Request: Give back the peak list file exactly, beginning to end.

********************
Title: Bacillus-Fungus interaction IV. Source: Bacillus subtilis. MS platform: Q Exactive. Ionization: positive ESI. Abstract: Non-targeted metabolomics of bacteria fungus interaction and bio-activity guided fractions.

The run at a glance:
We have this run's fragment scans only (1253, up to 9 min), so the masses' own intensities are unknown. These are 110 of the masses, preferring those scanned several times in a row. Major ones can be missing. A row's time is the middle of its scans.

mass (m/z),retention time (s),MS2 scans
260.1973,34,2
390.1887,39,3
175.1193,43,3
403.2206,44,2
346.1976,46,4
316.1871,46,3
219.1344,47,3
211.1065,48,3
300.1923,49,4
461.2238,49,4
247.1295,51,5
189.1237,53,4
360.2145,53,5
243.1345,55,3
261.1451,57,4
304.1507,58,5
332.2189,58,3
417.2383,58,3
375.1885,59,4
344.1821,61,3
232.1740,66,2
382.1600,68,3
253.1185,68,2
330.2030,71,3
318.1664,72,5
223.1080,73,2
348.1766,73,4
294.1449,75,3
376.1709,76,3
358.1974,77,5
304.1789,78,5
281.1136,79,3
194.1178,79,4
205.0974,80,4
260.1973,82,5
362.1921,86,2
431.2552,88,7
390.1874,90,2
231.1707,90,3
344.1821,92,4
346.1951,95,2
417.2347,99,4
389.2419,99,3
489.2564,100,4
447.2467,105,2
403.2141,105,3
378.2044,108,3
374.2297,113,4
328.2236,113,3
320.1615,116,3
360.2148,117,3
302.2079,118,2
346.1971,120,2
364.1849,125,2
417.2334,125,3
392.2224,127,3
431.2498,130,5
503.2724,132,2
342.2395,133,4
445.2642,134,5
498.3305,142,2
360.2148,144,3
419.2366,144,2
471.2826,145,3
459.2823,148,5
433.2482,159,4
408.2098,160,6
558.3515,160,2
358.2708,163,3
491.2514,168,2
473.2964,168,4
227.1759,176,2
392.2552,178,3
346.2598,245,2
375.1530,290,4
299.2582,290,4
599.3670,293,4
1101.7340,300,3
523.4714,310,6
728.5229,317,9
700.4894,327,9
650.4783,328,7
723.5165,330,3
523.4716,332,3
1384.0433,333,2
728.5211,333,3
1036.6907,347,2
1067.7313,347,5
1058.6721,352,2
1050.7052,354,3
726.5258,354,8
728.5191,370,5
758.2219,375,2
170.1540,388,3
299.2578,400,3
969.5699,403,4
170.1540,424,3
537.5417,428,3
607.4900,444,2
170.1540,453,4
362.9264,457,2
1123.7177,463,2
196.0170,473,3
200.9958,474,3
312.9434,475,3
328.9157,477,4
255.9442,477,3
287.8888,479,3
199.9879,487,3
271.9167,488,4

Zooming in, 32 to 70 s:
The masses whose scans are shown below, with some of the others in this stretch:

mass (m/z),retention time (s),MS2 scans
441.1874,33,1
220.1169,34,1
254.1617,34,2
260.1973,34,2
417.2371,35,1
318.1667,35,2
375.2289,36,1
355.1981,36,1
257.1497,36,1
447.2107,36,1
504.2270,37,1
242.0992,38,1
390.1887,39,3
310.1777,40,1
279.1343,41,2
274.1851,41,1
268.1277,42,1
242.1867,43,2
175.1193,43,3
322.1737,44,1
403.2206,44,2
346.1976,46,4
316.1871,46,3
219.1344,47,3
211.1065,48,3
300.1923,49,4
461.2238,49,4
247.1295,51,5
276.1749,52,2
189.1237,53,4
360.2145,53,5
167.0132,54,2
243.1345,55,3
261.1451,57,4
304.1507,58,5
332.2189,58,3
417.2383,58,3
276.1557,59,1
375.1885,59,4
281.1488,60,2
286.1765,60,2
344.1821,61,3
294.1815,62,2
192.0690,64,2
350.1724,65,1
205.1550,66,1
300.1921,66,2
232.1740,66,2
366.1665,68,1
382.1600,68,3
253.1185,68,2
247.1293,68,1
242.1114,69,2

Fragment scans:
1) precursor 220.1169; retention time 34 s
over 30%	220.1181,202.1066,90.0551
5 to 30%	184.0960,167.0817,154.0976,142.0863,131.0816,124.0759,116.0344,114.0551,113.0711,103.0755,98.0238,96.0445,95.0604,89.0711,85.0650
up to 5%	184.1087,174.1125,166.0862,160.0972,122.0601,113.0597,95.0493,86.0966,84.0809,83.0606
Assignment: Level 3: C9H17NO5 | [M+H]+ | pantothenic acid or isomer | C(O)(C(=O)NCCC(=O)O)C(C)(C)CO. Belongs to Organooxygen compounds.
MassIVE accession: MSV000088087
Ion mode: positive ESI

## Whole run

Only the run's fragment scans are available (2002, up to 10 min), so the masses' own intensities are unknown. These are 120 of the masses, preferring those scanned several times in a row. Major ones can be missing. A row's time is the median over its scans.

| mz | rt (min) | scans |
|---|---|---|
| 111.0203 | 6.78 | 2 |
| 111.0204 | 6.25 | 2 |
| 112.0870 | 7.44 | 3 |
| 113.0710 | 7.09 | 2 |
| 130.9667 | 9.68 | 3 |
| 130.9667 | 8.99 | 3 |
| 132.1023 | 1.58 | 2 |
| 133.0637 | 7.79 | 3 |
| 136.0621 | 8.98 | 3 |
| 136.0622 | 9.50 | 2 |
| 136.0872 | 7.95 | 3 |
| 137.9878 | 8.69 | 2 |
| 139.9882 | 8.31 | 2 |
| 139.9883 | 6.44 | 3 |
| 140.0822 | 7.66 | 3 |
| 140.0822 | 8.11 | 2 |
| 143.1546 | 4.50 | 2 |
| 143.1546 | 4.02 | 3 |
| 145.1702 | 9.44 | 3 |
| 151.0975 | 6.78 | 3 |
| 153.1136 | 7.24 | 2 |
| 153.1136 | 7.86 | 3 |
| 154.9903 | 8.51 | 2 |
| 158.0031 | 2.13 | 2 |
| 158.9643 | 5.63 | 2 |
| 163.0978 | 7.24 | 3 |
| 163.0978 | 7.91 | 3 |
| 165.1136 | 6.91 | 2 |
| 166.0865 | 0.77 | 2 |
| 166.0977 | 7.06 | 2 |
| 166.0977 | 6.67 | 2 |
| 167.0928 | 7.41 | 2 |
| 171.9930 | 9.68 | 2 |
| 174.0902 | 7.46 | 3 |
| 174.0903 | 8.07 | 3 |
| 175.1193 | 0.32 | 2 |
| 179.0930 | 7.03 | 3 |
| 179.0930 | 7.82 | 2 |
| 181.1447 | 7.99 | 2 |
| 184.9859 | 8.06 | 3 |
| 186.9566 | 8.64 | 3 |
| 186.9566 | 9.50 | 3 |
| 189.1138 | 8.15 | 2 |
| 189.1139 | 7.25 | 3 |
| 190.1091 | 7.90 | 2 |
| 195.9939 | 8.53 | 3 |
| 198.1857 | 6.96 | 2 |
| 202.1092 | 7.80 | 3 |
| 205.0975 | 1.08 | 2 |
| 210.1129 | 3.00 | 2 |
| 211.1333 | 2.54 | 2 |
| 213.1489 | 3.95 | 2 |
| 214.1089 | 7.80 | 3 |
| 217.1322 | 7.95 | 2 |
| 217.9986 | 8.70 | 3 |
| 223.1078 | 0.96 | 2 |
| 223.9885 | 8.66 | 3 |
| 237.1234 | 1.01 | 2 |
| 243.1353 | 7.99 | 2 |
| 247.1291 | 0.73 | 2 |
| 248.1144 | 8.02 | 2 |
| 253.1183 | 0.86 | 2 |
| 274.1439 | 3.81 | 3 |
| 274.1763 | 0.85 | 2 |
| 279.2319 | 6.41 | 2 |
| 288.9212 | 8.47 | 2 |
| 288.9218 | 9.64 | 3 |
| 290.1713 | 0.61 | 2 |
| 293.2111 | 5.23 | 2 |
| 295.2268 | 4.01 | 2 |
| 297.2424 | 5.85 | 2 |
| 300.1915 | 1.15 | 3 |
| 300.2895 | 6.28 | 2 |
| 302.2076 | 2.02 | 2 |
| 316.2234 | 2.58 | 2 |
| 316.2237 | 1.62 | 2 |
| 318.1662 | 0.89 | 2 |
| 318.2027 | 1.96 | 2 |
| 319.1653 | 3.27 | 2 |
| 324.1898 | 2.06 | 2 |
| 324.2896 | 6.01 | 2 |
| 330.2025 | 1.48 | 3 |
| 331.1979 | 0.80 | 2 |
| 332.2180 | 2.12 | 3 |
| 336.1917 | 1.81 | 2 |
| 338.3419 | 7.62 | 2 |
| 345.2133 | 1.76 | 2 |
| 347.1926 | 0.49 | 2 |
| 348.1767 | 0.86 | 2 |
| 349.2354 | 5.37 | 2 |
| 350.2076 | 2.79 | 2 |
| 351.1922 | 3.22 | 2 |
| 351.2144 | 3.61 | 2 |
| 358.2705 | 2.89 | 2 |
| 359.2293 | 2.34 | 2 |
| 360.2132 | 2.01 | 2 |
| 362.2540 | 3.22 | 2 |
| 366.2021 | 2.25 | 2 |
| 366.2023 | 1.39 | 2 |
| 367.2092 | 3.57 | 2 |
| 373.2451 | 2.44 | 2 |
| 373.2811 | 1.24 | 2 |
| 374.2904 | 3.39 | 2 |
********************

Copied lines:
Title: Bacillus-Fungus interaction IV. Source: Bacillus subtilis. MS platform: Q Exactive. Ionization: positive ESI. Abstract: Non-targeted metabolomics of bacteria fungus interaction and bio-activity guided fractions.

The run at a glance:
We have this run's fragment scans only (1253, up to 9 min), so the masses' own intensities are unknown. These are 110 of the masses, preferring those scanned several times in a row. Major ones can be missing. A row's time is the middle of its scans.

mass (m/z),retention time (s),MS2 scans
260.1973,34,2
390.1887,39,3
175.1193,43,3
403.2206,44,2
346.1976,46,4
316.1871,46,3
219.1344,47,3
211.1065,48,3
300.1923,49,4
461.2238,49,4
247.1295,51,5
189.1237,53,4
360.2145,53,5
243.1345,55,3
261.1451,57,4
304.1507,58,5
332.2189,58,3
417.2383,58,3
375.1885,59,4
344.1821,61,3
232.1740,66,2
382.1600,68,3
253.1185,68,2
330.2030,71,3
318.1664,72,5
223.1080,73,2
348.1766,73,4
294.1449,75,3
376.1709,76,3
358.1974,77,5
304.1789,78,5
281.1136,79,3
194.1178,79,4
205.0974,80,4
260.1973,82,5
362.1921,86,2
431.2552,88,7
390.1874,90,2
231.1707,90,3
344.1821,92,4
346.1951,95,2
417.2347,99,4
389.2419,99,3
489.2564,100,4
447.2467,105,2
403.2141,105,3
378.2044,108,3
374.2297,113,4
328.2236,113,3
320.1615,116,3
360.2148,117,3
302.2079,118,2
346.1971,120,2
364.1849,125,2
417.2334,125,3
392.2224,127,3
431.2498,130,5
503.2724,132,2
342.2395,133,4
445.2642,134,5
498.3305,142,2
360.2148,144,3
419.2366,144,2
471.2826,145,3
459.2823,148,5
433.2482,159,4
408.2098,160,6
558.3515,160,2
358.2708,163,3
491.2514,168,2
473.2964,168,4
227.1759,176,2
392.2552,178,3
346.2598,245,2
375.1530,290,4
299.2582,290,4
599.3670,293,4
1101.7340,300,3
523.4714,310,6
728.5229,317,9
700.4894,327,9
650.4783,328,7
723.5165,330,3
523.4716,332,3
1384.0433,333,2
728.5211,333,3
1036.6907,347,2
1067.7313,347,5
1058.6721,352,2
1050.7052,354,3
726.5258,354,8
728.5191,370,5
758.2219,375,2
170.1540,388,3
299.2578,400,3
969.5699,403,4
170.1540,424,3
537.5417,428,3
607.4900,444,2
170.1540,453,4
362.9264,457,2
1123.7177,463,2
196.0170,473,3
200.9958,474,3
312.9434,475,3
328.9157,477,4
255.9442,477,3
287.8888,479,3
199.9879,487,3
271.9167,488,4

Zooming in, 32 to 70 s:
The masses whose scans are shown below, with some of the others in this stretch:

mass (m/z),retention time (s),MS2 scans
441.1874,33,1
220.1169,34,1
254.1617,34,2
260.1973,34,2
417.2371,35,1
318.1667,35,2
375.2289,36,1
355.1981,36,1
257.1497,36,1
447.2107,36,1
504.2270,37,1
242.0992,38,1
390.1887,39,3
310.1777,40,1
279.1343,41,2
274.1851,41,1
268.1277,42,1
242.1867,43,2
175.1193,43,3
322.1737,44,1
403.2206,44,2
346.1976,46,4
316.1871,46,3
219.1344,47,3
211.1065,48,3
300.1923,49,4
461.2238,49,4
247.1295,51,5
276.1749,52,2
189.1237,53,4
360.2145,53,5
167.0132,54,2
243.1345,55,3
261.1451,57,4
304.1507,58,5
332.2189,58,3
417.2383,58,3
276.1557,59,1
375.1885,59,4
281.1488,60,2
286.1765,60,2
344.1821,61,3
294.1815,62,2
192.0690,64,2
350.1724,65,1
205.1550,66,1
300.1921,66,2
232.1740,66,2
366.1665,68,1
382.1600,68,3
253.1185,68,2
247.1293,68,1
242.1114,69,2

Fragment scans:
1) precursor 220.1169; retention time 34 s
over 30%	220.1181,202.1066,90.0551
5 to 30%	184.0960,167.0817,154.0976,142.0863,131.0816,124.0759,116.0344,114.0551,113.0711,103.0755,98.0238,96.0445,95.0604,89.0711,85.0650
up to 5%	184.1087,174.1125,166.0862,160.0972,122.0601,113.0597,95.0493,86.0966,84.0809,83.0606
Assignment: Level 3: C9H17NO5 | [M+H]+ | pantothenic acid or isomer | C(O)(C(=O)NCCC(=O)O)C(C)(C)CO. Belongs to Organooxygen compounds.
MassIVE accession: MSV000088087
Ion mode: positive ESI

## Whole run

Only the run's fragment scans are available (2002, up to 10 min), so the masses' own intensities are unknown. These are 120 of the masses, preferring those scanned several times in a row. Major ones can be missing. A row's time is the median over its scans.

| mz | rt (min) | scans |
|---|---|---|
| 111.0203 | 6.78 | 2 |
| 111.0204 | 6.25 | 2 |
| 112.0870 | 7.44 | 3 |
| 113.0710 | 7.09 | 2 |
| 130.9667 | 9.68 | 3 |
| 130.9667 | 8.99 | 3 |
| 132.1023 | 1.58 | 2 |
| 133.0637 | 7.79 | 3 |
| 136.0621 | 8.98 | 3 |
| 136.0622 | 9.50 | 2 |
| 136.0872 | 7.95 | 3 |
| 137.9878 | 8.69 | 2 |
| 139.9882 | 8.31 | 2 |
| 139.9883 | 6.44 | 3 |
| 140.0822 | 7.66 | 3 |
| 140.0822 | 8.11 | 2 |
| 143.1546 | 4.50 | 2 |
| 143.1546 | 4.02 | 3 |
| 145.1702 | 9.44 | 3 |
| 151.0975 | 6.78 | 3 |
| 153.1136 | 7.24 | 2 |
| 153.1136 | 7.86 | 3 |
| 154.9903 | 8.51 | 2 |
| 158.0031 | 2.13 | 2 |
| 158.9643 | 5.63 | 2 |
| 163.0978 | 7.24 | 3 |
| 163.0978 | 7.91 | 3 |
| 165.1136 | 6.91 | 2 |
| 166.0865 | 0.77 | 2 |
| 166.0977 | 7.06 | 2 |
| 166.0977 | 6.67 | 2 |
| 167.0928 | 7.41 | 2 |
| 171.9930 | 9.68 | 2 |
| 174.0902 | 7.46 | 3 |
| 174.0903 | 8.07 | 3 |
| 175.1193 | 0.32 | 2 |
| 179.0930 | 7.03 | 3 |
| 179.0930 | 7.82 | 2 |
| 181.1447 | 7.99 | 2 |
| 184.9859 | 8.06 | 3 |
| 186.9566 | 8.64 | 3 |
| 186.9566 | 9.50 | 3 |
| 189.1138 | 8.15 | 2 |
| 189.1139 | 7.25 | 3 |
| 190.1091 | 7.90 | 2 |
| 195.9939 | 8.53 | 3 |
| 198.1857 | 6.96 | 2 |
| 202.1092 | 7.80 | 3 |
| 205.0975 | 1.08 | 2 |
| 210.1129 | 3.00 | 2 |
| 211.1333 | 2.54 | 2 |
| 213.1489 | 3.95 | 2 |
| 214.1089 | 7.80 | 3 |
| 217.1322 | 7.95 | 2 |
| 217.9986 | 8.70 | 3 |
| 223.1078 | 0.96 | 2 |
| 223.9885 | 8.66 | 3 |
| 237.1234 | 1.01 | 2 |
| 243.1353 | 7.99 | 2 |
| 247.1291 | 0.73 | 2 |
| 248.1144 | 8.02 | 2 |
| 253.1183 | 0.86 | 2 |
| 274.1439 | 3.81 | 3 |
| 274.1763 | 0.85 | 2 |
| 279.2319 | 6.41 | 2 |
| 288.9212 | 8.47 | 2 |
| 288.9218 | 9.64 | 3 |
| 290.1713 | 0.61 | 2 |
| 293.2111 | 5.23 | 2 |
| 295.2268 | 4.01 | 2 |
| 297.2424 | 5.85 | 2 |
| 300.1915 | 1.15 | 3 |
| 300.2895 | 6.28 | 2 |
| 302.2076 | 2.02 | 2 |
| 316.2234 | 2.58 | 2 |
| 316.2237 | 1.62 | 2 |
| 318.1662 | 0.89 | 2 |
| 318.2027 | 1.96 | 2 |
| 319.1653 | 3.27 | 2 |
| 324.1898 | 2.06 | 2 |
| 324.2896 | 6.01 | 2 |
| 330.2025 | 1.48 | 3 |
| 331.1979 | 0.80 | 2 |
| 332.2180 | 2.12 | 3 |
| 336.1917 | 1.81 | 2 |
| 338.3419 | 7.62 | 2 |
| 345.2133 | 1.76 | 2 |
| 347.1926 | 0.49 | 2 |
| 348.1767 | 0.86 | 2 |
| 349.2354 | 5.37 | 2 |
| 350.2076 | 2.79 | 2 |
| 351.1922 | 3.22 | 2 |
| 351.2144 | 3.61 | 2 |
| 358.2705 | 2.89 | 2 |
| 359.2293 | 2.34 | 2 |
| 360.2132 | 2.01 | 2 |
| 362.2540 | 3.22 | 2 |
| 366.2021 | 2.25 | 2 |
| 366.2023 | 1.39 | 2 |
| 367.2092 | 3.57 | 2 |
| 373.2451 | 2.44 | 2 |
| 373.2811 | 1.24 | 2 |
| 374.2904 | 3.39 | 2 |